A mammogram is still the best screening tool to use to find Breast cancer early. Sometimes though a lump or other breast problem may not show up on a mammogram, or the mammogram may not give your physician enough information. In these cases, the Radiologist or your physician may recommend another method of imaging.

Another method of imaging that is used is called Ultrasound. Ultrasound is the most commonly used method to look at a suspicious finding on a mammogram. When used on the Breast, it can tell the difference between liquid filled cysts, which are usually benign cysts, or solid masses. If you or your doctor feels a lump, but there may be no findings on a mammogram, then Ultrasound may be used to evaluate that area further. Ultrasound is especially helpful in women with dense breasts. Another benefit from Ultrasound is that it can be repeated as often as necessary since is uses sound waves so there is no exposure to radiation.

MRI is another imaging method used. A magnetic resonance imaging (MRI) machine uses a large magnet and radio waves to create an image of the breast. Using an MRI specific intravascular contrast and a computer-assisted program (CAD), questionable findings on mammography and ultrasound can be further evaluated. Patients who have recently been diagnosed with breast cancer may have a pre-operative MRI to look for additional sites of potential suspicion in the same or opposite breast. For women with the highest lifetime risk of developing breast cancer (including having BRAC-1 and BRAC-II genes), screening MRI alternating with mammography is recommended.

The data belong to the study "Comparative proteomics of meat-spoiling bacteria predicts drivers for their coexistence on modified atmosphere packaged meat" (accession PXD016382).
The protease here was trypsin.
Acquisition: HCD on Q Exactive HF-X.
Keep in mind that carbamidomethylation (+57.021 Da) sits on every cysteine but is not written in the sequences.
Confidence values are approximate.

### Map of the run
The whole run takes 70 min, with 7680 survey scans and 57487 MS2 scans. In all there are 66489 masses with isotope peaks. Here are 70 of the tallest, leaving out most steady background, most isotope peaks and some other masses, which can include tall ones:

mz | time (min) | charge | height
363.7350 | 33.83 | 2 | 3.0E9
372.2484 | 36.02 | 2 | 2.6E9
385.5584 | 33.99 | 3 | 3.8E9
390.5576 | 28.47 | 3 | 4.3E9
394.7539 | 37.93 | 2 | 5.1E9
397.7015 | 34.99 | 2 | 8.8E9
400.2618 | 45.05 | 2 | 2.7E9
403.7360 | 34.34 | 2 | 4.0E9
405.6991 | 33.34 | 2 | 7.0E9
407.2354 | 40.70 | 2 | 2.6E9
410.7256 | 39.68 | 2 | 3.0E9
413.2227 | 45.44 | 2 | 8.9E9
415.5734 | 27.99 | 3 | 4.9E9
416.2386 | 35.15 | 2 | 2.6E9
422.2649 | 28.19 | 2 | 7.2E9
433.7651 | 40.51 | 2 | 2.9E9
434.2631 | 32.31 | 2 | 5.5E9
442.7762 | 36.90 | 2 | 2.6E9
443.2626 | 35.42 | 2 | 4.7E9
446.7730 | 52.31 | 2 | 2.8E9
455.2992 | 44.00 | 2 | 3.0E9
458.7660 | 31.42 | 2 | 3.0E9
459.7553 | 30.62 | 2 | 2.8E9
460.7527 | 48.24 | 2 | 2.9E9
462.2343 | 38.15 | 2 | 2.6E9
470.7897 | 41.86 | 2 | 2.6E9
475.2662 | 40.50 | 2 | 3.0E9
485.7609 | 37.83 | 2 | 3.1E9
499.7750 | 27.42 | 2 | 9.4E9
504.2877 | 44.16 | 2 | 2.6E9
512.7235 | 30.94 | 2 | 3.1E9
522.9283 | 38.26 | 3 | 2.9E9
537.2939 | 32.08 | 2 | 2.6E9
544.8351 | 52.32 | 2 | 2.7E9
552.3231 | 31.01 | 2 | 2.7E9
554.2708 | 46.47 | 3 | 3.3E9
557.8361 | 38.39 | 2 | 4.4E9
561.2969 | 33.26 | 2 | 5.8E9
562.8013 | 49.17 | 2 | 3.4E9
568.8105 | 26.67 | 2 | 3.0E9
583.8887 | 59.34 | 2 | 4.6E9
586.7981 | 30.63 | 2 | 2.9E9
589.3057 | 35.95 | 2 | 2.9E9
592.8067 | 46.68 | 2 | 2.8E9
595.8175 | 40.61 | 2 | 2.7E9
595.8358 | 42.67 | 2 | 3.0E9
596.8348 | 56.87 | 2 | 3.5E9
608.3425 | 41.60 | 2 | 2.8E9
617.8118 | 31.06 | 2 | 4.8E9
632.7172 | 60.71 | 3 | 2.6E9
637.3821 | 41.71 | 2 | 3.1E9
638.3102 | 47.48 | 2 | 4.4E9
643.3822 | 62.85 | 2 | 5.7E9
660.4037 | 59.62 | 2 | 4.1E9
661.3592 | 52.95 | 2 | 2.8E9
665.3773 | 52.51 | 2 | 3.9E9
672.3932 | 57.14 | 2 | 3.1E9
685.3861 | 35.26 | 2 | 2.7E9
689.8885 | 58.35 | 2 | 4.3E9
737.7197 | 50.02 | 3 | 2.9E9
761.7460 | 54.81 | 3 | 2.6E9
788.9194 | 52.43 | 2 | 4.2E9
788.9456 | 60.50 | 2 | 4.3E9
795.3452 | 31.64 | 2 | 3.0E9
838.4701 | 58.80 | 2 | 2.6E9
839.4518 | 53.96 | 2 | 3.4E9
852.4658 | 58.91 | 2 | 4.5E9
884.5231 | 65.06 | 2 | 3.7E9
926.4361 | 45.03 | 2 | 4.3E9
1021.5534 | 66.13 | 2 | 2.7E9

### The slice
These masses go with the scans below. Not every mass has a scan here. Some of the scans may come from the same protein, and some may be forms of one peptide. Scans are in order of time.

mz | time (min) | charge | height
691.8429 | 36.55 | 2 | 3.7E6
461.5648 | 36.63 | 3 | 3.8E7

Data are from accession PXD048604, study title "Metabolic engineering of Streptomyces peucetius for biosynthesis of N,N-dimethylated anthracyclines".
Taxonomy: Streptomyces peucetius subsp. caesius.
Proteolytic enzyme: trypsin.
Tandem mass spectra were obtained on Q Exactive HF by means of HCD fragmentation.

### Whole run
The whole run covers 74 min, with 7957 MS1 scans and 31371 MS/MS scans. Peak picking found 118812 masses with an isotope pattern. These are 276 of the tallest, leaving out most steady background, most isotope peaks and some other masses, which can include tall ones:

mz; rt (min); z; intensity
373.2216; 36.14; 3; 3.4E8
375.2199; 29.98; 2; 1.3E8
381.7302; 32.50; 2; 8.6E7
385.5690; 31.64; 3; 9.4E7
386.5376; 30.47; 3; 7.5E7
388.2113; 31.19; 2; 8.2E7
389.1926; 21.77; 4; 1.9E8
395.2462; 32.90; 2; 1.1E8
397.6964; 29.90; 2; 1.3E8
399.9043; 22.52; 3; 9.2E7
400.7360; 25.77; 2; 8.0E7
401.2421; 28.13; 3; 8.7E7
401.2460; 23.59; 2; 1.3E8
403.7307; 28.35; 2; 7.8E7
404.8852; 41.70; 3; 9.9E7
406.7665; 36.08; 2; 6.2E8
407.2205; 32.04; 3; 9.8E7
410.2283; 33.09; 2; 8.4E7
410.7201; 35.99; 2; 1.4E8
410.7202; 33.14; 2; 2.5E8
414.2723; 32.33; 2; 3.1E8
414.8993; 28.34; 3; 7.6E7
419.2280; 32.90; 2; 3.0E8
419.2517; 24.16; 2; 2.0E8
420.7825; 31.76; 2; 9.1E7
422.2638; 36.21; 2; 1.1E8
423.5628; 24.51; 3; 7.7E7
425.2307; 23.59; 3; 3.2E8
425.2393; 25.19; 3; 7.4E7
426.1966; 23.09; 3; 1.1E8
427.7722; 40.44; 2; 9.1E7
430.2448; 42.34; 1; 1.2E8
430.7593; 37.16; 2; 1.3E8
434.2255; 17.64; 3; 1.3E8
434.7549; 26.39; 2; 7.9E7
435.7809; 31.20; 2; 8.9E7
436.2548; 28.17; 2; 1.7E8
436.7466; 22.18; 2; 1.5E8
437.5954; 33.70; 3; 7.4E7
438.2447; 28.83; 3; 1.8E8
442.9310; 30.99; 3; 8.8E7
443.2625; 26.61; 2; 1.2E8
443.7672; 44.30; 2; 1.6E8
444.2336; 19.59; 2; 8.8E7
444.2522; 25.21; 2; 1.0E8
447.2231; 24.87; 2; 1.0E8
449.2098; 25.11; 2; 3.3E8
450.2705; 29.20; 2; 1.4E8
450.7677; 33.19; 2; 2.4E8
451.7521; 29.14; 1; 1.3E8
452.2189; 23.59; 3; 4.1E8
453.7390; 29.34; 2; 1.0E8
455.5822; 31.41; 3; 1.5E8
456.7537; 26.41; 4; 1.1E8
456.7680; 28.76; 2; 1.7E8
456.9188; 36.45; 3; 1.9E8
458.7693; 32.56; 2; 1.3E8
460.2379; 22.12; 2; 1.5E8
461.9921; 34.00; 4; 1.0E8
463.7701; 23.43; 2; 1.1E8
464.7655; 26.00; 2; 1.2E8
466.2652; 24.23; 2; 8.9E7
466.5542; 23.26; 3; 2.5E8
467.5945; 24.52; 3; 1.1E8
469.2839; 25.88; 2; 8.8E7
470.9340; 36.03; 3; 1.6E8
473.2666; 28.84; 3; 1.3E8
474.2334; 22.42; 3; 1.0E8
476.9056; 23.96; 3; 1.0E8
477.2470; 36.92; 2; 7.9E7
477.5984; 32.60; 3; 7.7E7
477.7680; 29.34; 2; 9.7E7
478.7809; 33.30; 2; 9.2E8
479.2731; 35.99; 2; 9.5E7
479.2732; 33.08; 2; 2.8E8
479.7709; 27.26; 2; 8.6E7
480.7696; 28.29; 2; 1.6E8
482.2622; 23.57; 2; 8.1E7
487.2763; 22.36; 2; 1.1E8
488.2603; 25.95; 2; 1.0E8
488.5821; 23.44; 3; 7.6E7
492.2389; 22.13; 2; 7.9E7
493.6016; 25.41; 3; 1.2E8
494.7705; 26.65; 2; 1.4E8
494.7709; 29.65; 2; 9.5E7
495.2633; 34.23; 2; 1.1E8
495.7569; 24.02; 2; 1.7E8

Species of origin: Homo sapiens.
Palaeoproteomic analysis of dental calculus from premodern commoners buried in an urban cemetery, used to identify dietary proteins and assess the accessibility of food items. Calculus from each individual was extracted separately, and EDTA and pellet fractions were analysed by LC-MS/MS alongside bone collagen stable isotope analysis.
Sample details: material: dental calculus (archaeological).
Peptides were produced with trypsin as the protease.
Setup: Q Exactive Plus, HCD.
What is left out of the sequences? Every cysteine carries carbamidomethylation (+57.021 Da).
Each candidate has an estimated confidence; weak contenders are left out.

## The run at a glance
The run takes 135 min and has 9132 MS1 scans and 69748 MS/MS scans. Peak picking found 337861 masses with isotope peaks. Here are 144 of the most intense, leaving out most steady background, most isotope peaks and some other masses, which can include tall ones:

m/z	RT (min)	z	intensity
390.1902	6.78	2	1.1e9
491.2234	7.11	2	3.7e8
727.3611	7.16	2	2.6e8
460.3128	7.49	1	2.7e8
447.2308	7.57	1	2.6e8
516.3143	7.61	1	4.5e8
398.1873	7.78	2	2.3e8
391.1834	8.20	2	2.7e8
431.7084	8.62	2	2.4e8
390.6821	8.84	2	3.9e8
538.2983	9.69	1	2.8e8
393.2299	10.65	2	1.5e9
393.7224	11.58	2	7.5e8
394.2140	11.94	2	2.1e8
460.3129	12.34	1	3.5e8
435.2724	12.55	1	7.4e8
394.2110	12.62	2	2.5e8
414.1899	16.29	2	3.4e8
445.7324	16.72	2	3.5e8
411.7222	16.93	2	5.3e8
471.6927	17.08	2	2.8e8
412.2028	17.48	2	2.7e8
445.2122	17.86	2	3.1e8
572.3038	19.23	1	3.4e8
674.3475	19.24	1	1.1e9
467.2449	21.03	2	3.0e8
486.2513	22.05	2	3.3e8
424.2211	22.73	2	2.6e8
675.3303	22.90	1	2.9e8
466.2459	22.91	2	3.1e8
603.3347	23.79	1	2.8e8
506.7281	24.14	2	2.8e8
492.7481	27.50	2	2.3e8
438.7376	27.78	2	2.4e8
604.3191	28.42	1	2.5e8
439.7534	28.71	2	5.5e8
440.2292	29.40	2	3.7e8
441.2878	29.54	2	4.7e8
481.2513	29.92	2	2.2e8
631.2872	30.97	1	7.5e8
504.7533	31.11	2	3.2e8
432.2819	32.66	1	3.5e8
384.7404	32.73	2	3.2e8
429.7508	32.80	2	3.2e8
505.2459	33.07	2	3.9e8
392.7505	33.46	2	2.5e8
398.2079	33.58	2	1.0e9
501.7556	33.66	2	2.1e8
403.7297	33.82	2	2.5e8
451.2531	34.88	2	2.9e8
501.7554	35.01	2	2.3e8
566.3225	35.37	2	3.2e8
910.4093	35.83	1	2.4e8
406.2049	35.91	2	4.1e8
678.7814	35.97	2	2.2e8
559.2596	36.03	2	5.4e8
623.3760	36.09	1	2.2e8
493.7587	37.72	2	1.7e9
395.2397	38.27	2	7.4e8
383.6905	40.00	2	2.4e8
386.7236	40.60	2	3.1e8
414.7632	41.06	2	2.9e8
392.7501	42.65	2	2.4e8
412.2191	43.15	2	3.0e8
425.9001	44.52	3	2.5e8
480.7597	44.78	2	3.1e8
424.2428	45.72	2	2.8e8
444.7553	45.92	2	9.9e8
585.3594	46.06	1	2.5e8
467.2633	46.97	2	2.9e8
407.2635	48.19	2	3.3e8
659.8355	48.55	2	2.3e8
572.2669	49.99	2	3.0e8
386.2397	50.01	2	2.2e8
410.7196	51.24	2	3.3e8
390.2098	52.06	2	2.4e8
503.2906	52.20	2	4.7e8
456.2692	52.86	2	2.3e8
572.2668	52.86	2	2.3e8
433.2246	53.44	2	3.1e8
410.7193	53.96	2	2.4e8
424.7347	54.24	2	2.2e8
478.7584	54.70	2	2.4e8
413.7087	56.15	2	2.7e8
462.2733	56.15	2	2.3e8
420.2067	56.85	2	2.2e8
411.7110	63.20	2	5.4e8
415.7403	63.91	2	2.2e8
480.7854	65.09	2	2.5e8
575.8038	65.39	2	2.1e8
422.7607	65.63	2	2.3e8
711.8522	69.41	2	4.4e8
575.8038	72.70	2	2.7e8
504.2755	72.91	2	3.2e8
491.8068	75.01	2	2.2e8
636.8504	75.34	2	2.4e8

Ultrasound and Breast MRI should not entirely replace mammography. They should  compliment one another if needed. Early detection is your best protection. Remember to get your mammogram yearly.

For more information, please call Diagnostic Imaging Associates at (716) 636-1902.